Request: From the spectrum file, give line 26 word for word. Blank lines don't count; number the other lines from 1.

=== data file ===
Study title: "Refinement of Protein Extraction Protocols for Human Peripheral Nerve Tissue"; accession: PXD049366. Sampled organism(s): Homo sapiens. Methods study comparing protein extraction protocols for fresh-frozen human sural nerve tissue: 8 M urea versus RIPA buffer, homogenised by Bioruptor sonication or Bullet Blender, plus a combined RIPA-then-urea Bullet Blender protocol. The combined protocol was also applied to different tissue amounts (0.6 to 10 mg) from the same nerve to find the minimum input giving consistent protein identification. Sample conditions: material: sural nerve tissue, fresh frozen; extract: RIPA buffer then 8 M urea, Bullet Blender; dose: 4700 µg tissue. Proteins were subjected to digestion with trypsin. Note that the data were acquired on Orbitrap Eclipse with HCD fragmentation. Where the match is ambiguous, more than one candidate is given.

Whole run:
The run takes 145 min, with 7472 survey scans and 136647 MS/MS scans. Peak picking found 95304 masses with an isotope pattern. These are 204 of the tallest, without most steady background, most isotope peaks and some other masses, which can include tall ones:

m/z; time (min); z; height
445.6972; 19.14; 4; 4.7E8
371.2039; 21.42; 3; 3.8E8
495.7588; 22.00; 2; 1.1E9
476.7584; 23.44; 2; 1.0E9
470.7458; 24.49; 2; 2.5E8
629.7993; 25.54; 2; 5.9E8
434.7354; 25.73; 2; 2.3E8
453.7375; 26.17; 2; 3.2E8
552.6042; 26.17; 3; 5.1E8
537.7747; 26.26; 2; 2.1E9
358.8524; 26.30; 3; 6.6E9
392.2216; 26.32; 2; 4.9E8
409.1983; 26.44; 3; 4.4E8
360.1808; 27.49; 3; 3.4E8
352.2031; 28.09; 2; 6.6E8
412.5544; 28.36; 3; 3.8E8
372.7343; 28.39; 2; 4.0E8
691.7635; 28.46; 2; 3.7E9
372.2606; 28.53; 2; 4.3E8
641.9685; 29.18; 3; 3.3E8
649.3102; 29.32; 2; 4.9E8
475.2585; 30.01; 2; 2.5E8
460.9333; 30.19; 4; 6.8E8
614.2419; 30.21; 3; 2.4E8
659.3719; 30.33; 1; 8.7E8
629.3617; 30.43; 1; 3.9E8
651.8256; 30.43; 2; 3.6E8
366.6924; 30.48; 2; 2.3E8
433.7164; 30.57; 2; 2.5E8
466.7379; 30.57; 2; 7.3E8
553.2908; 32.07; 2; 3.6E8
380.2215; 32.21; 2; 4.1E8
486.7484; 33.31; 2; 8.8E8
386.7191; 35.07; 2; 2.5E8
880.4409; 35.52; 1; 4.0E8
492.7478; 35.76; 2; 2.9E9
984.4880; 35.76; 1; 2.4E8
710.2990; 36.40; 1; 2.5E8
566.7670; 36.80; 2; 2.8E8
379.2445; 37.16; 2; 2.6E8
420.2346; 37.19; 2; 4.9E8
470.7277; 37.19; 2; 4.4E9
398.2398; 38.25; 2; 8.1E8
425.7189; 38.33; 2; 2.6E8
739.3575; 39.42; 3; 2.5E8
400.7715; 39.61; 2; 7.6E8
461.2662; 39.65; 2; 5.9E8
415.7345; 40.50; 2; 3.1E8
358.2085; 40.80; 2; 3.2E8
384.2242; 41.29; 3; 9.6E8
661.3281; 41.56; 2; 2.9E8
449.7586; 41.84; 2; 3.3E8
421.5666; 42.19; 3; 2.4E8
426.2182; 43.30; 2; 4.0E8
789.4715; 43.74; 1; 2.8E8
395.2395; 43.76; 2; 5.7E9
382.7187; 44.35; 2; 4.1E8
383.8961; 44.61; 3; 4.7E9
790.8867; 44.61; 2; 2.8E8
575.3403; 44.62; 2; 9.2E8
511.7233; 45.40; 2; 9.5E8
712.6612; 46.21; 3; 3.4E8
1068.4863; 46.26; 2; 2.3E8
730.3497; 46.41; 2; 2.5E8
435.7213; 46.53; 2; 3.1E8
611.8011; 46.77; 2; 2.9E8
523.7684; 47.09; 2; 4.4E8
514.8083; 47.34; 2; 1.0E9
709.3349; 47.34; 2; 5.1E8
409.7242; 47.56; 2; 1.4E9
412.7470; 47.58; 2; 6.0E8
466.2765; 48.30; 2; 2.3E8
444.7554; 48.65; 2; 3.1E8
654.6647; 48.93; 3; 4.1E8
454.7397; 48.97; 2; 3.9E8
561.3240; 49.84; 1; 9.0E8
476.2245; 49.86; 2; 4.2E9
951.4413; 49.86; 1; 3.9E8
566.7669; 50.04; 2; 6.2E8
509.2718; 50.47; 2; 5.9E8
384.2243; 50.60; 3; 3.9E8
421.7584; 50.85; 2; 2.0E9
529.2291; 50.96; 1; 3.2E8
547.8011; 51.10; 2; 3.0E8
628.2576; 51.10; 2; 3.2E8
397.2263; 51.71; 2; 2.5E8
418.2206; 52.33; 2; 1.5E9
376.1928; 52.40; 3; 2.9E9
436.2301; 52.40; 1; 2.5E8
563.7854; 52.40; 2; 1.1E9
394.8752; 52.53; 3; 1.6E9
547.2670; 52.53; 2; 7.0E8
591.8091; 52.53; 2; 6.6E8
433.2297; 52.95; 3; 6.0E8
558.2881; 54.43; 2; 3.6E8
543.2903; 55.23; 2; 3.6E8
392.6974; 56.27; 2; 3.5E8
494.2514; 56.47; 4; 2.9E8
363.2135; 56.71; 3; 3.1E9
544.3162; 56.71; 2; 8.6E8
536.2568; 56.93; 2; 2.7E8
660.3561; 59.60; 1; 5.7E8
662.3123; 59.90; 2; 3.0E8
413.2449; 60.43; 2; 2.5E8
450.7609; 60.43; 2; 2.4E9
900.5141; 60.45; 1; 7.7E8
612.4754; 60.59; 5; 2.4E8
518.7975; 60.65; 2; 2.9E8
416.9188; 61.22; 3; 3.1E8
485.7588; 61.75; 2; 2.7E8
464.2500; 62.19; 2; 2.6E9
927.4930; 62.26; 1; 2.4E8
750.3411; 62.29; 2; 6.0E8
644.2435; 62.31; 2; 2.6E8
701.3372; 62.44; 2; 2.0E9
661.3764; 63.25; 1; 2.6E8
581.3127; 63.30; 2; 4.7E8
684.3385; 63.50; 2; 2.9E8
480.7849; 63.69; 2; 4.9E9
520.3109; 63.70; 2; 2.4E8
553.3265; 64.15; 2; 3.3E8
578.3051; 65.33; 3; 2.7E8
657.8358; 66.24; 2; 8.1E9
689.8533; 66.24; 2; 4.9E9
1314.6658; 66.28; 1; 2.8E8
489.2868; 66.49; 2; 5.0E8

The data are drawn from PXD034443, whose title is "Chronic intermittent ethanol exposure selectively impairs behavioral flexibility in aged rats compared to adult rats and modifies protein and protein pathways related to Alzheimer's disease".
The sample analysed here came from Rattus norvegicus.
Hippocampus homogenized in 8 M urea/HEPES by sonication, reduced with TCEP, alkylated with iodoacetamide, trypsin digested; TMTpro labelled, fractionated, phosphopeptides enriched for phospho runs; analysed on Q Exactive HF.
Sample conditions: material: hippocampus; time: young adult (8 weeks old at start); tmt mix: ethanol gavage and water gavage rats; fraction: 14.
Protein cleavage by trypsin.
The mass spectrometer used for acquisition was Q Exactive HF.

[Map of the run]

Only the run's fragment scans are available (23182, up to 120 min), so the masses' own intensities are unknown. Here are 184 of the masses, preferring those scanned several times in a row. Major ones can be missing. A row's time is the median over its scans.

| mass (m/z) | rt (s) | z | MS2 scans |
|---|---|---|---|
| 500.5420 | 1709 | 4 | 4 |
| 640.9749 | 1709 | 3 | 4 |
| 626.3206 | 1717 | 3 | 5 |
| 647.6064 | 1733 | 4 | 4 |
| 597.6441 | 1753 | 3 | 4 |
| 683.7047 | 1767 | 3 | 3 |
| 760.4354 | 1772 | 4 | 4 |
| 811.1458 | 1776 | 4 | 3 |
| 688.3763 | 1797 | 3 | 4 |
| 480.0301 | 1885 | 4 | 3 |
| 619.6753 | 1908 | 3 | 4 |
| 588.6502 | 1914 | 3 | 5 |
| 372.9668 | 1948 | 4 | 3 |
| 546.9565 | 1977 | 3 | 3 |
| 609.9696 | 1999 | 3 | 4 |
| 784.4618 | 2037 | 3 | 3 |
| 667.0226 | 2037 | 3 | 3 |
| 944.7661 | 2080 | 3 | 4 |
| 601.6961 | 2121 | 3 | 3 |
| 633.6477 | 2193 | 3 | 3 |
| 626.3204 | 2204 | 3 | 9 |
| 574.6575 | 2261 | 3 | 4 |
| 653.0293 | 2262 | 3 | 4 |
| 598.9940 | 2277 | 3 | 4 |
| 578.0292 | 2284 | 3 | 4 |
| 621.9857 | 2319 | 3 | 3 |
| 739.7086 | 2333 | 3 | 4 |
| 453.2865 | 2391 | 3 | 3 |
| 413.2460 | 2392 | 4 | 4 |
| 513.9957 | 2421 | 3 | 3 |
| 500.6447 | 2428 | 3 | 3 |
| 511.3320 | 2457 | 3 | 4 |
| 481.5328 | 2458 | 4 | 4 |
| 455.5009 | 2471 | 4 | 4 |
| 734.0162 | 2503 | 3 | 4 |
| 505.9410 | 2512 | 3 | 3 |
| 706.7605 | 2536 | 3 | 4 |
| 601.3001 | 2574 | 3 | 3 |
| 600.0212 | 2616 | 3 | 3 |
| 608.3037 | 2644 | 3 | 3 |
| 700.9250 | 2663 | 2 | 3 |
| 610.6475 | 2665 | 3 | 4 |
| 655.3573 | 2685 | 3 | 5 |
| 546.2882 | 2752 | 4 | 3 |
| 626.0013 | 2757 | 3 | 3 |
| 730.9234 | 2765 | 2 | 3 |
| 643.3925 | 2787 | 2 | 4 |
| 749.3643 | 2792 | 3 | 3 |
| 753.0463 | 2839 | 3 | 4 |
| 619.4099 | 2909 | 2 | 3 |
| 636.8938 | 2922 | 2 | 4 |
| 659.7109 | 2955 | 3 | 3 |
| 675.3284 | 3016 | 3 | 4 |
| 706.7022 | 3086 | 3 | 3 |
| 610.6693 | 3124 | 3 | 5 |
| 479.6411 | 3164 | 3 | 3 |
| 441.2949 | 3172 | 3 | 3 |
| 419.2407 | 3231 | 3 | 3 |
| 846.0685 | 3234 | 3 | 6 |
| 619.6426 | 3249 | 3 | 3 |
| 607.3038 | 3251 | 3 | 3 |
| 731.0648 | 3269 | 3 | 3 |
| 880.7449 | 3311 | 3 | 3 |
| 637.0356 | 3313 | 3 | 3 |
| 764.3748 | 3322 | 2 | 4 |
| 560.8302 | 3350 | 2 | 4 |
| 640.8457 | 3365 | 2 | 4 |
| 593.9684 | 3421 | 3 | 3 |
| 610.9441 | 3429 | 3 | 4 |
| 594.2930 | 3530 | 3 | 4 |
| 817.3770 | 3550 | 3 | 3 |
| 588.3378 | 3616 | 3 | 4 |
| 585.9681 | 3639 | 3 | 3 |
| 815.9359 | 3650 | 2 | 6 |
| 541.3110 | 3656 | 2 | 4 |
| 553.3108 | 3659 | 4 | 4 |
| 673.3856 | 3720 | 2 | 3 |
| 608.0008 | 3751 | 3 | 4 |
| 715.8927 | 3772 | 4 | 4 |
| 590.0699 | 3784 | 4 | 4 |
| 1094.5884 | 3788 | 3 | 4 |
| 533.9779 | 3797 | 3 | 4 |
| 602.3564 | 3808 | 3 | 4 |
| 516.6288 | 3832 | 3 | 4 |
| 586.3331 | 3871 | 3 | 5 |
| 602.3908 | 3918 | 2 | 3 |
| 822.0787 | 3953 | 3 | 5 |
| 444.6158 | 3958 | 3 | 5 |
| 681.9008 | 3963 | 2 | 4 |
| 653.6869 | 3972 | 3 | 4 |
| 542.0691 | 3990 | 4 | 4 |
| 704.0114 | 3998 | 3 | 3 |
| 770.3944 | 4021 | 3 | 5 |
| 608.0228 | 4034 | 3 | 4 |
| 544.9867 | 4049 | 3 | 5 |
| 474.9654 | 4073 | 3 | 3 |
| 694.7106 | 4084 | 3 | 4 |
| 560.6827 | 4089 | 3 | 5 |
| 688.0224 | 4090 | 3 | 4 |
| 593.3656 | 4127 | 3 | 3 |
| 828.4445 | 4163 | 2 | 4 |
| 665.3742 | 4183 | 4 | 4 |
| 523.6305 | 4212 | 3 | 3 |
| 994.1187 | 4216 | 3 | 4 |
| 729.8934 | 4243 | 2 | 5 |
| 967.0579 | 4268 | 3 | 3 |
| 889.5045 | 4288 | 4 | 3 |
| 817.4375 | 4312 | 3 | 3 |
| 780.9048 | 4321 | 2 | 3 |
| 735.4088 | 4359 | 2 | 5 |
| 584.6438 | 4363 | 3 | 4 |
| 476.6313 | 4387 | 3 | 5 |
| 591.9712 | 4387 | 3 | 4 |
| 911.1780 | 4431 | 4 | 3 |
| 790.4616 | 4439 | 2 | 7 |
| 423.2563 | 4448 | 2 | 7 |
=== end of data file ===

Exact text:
475.2585; 30.01; 2; 2.5E8